A long stick with needle was used to place the tattoo, and their ink was made of lignite. They used both red and black pigments for their tribal tattoos.

    Early modern tattoo tools

    Thai Sak Yant:

    This ancient tattoo tradition dates back to the 16th century, when Thailand’s King Naresuan and his soldiers sought spiritual protection prior to battles. Today it is still popular and a religious festival is dedicated to it.

    The traditional tattoo is applied by a holy man (a Buddhist monk) while reciting prayers to provide the tattoo with spiritual protection. It is believed that the closer the artwork is to the head, the luckier you will be.

    Buddhist monks used long spikes made of polished bamboo or metal. To do this, they need both hands, to guide the tool and tap the end of the rod to anchor the ink in the skin.

    Japanese Tebori:

    This Japanese technique dates back to the 17th century and is still hugely popular; until about 40 years ago, all tattoos in Japan were done by hand.

    The Tebori technique involves attaching a set of needles to a wooden or metal rod known as a Nomi. It is a very slow process, but it gives a more saturated finish and smooth gradation between shades of the tattoo.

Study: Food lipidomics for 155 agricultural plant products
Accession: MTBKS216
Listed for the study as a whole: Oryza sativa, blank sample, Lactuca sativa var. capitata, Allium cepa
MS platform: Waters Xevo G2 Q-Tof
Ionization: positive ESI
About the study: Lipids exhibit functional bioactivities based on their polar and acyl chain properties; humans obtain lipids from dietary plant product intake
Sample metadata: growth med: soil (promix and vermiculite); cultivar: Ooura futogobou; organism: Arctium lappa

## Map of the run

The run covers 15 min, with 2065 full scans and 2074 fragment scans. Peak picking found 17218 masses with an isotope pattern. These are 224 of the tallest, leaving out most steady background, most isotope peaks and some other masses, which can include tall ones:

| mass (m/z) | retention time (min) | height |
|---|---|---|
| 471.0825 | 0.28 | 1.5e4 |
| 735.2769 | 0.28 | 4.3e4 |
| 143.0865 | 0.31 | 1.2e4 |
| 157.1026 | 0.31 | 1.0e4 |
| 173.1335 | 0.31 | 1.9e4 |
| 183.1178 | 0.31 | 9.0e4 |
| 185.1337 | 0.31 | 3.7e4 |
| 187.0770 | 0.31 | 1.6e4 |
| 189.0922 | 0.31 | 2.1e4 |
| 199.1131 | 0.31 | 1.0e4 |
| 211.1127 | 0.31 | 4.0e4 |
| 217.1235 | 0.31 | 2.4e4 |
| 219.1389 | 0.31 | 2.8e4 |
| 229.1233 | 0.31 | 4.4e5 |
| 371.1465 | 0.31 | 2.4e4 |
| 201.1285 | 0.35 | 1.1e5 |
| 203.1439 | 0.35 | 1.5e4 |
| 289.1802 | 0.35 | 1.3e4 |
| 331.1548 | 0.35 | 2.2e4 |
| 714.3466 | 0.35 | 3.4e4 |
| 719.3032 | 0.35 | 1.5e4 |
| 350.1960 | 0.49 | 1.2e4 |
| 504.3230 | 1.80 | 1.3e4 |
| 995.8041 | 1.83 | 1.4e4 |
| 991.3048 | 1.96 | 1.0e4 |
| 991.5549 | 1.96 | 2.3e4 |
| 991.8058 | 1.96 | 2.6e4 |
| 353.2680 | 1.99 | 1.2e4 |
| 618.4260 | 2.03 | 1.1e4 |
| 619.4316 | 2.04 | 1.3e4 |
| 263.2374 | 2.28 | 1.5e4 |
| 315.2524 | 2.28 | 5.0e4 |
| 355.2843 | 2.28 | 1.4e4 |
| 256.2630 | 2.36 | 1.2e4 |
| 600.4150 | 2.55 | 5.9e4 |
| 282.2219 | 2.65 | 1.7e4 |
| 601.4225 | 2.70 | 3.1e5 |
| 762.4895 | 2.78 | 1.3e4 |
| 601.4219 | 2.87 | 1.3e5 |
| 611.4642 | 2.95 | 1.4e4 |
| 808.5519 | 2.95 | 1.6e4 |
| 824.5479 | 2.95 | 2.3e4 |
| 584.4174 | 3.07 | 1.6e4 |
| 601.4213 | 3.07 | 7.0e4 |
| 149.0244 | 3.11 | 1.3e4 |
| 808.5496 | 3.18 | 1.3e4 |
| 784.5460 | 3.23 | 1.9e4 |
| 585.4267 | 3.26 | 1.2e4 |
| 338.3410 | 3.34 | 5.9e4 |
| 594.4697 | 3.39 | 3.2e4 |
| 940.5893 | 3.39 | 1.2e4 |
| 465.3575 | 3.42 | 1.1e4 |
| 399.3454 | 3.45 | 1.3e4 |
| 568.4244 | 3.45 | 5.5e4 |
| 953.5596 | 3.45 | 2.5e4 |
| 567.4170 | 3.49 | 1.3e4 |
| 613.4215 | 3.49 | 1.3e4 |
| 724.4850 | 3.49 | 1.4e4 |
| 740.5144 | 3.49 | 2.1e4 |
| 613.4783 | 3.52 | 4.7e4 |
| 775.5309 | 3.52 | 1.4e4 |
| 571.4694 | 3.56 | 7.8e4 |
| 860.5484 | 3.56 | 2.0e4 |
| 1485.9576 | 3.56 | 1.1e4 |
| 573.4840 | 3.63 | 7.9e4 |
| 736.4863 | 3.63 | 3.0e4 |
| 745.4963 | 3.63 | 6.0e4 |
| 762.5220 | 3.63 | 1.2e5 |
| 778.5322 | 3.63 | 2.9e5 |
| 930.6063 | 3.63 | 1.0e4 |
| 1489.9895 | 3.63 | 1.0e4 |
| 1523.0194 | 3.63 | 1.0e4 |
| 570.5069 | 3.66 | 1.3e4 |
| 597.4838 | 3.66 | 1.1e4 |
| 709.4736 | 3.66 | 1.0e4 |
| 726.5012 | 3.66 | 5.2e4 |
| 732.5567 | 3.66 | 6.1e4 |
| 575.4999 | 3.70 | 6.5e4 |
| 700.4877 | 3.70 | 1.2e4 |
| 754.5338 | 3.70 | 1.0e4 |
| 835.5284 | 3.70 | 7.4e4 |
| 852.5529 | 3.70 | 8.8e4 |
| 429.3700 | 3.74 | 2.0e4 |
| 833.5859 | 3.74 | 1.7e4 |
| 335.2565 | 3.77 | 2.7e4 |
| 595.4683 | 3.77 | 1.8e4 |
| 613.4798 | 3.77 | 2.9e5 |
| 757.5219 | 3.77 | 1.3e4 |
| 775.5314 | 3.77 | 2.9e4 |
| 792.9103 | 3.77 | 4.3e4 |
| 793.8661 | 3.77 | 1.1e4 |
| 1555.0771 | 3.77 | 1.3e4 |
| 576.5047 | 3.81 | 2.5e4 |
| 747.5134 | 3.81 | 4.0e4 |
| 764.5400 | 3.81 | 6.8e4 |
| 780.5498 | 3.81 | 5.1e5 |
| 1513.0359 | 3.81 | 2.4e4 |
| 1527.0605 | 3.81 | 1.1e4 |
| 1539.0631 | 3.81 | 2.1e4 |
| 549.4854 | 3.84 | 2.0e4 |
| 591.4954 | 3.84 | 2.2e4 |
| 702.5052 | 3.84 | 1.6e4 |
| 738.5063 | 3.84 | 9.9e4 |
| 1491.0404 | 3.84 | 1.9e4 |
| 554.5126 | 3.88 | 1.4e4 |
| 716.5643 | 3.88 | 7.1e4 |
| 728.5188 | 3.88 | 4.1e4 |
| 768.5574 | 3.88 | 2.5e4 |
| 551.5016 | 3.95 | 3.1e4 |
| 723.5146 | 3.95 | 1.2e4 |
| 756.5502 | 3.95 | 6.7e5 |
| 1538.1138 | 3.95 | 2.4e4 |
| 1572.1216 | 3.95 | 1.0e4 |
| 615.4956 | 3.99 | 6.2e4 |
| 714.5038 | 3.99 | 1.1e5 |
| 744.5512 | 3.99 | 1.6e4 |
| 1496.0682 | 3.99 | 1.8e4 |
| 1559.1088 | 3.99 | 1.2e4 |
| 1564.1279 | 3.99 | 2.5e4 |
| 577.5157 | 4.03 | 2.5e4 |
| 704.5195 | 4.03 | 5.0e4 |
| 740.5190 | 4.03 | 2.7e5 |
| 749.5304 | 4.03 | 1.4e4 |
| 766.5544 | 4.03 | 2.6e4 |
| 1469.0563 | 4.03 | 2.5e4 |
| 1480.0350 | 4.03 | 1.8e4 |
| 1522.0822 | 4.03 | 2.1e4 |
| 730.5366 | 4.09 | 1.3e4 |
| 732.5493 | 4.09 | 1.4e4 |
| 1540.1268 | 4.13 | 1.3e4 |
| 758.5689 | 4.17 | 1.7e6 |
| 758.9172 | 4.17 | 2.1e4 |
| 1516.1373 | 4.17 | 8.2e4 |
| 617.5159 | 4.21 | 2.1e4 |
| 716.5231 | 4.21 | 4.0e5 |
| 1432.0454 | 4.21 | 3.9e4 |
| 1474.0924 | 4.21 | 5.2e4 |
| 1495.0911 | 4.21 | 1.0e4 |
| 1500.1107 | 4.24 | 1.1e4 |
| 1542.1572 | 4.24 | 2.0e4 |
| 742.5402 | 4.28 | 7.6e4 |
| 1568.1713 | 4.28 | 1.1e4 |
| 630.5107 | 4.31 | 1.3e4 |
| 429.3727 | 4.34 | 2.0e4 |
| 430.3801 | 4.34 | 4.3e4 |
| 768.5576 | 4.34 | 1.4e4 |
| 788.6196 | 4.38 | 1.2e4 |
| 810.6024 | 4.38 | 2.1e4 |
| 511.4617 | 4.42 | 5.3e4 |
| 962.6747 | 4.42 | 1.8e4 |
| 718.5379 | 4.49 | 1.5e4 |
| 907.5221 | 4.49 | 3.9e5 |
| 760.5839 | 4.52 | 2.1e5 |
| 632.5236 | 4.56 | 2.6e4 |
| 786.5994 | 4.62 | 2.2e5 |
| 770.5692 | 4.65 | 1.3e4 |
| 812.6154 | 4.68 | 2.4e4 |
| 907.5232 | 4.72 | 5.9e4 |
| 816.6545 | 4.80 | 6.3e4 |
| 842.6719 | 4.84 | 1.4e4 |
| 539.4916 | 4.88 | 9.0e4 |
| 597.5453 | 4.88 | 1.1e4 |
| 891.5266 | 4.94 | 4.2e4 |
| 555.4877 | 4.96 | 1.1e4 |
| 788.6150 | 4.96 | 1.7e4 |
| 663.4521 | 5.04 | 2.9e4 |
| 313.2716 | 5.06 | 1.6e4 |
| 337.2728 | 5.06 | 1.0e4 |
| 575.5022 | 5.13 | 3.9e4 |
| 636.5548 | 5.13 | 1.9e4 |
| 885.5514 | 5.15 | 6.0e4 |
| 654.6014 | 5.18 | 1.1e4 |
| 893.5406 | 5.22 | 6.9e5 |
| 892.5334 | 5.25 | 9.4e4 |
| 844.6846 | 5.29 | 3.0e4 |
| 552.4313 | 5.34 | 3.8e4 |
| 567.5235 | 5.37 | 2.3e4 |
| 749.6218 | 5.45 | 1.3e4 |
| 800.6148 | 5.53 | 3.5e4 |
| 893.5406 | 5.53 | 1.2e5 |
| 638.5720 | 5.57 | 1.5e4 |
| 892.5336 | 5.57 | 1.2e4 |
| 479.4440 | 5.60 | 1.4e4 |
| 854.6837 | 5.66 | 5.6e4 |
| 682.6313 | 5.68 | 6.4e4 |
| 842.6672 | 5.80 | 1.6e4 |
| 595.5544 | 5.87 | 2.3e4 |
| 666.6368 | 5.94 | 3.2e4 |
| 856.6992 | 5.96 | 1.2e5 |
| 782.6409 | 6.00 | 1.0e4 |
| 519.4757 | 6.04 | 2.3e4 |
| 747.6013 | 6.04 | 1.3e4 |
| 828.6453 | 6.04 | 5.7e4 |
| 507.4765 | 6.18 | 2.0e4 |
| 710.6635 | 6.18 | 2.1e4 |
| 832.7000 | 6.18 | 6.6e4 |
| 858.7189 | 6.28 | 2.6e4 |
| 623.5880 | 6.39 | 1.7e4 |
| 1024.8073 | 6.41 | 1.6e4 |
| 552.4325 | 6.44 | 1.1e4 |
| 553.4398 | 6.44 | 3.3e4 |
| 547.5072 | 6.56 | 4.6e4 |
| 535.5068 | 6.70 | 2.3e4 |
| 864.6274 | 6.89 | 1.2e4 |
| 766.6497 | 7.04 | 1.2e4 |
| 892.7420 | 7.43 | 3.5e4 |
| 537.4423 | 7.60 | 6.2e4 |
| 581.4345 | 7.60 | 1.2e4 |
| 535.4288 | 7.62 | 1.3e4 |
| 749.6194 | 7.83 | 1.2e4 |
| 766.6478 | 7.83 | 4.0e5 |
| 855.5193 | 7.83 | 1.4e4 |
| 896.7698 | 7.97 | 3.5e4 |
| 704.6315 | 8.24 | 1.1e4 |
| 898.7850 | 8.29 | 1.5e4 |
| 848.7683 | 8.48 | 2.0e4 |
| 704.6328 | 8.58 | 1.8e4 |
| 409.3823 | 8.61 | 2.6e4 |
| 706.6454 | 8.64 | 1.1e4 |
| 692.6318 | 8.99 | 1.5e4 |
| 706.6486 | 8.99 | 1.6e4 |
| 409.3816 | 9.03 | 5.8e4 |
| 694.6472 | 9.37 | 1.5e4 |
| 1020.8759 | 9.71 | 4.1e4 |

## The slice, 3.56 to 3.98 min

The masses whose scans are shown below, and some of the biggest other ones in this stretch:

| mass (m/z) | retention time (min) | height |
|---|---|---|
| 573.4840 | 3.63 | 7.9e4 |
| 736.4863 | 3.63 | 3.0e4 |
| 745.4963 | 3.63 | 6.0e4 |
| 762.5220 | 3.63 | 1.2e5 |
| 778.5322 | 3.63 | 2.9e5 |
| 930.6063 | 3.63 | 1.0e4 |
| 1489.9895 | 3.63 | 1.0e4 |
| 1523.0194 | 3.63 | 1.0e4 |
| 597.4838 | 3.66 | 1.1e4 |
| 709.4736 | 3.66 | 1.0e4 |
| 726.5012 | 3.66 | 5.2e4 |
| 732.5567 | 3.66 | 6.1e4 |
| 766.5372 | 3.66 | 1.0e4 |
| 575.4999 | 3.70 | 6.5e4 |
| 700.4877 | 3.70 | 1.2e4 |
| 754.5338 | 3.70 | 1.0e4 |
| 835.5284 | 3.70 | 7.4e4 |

Victorian era tattoo tools

    Edison’s pen:

    Beyond the light bulb and film camera, Thomas Edison also invented an electric pen in 1875. Originally, this pen was designed for making duplicates of the same document using a stencil and ink roller.

    Unfortunately, the invention never got off the ground. Despite its failure, this invention did provide the inspiration for the first electric tattoo machine.

    O’Reilly’s electric tattoo machine:

    15 years after Edison’s pen, an Irish-American tattoo artist named Samuel O’Reilly received a U.S. patent for the world’s first tattoo needle. After making a name for himself in the tattoo world, O’Reilly began experimenting, aiming to invent a tool to speed up the tattoo process.

    In 1991, he became inspired by Edison’s pen. He added two needles and an ink reservoir and adjusted the angle of the holder. Thus, the first rotary tattoo machine was born. The machine was capable of performing 50 skin perforations per second, which was at least 47 more than the fastest and most experienced artist tattooing by hand. The machine revolutionized the tattoo industry and changed the course of future tattoo tools.

    Contemporary tattoo tools

    In 1929, tattoo artist Percy Waters developed the first modern tattoo machine with a familiar shape. He designed and produced 14 frame styles, some of which are still used today. Thus, he became the world’s leading supplier of tattoo tools.

    After this, it took another 50 years for someone else to patent a tattoo machine. In 1978, Canadian Carol Nightingale developed a complex electrical device for tattooing people with a variety of customizable elements. Although the machine was never mass produced because of manufacturing problems, the idea formed the basis of electric tattoo machines used in tattooing today.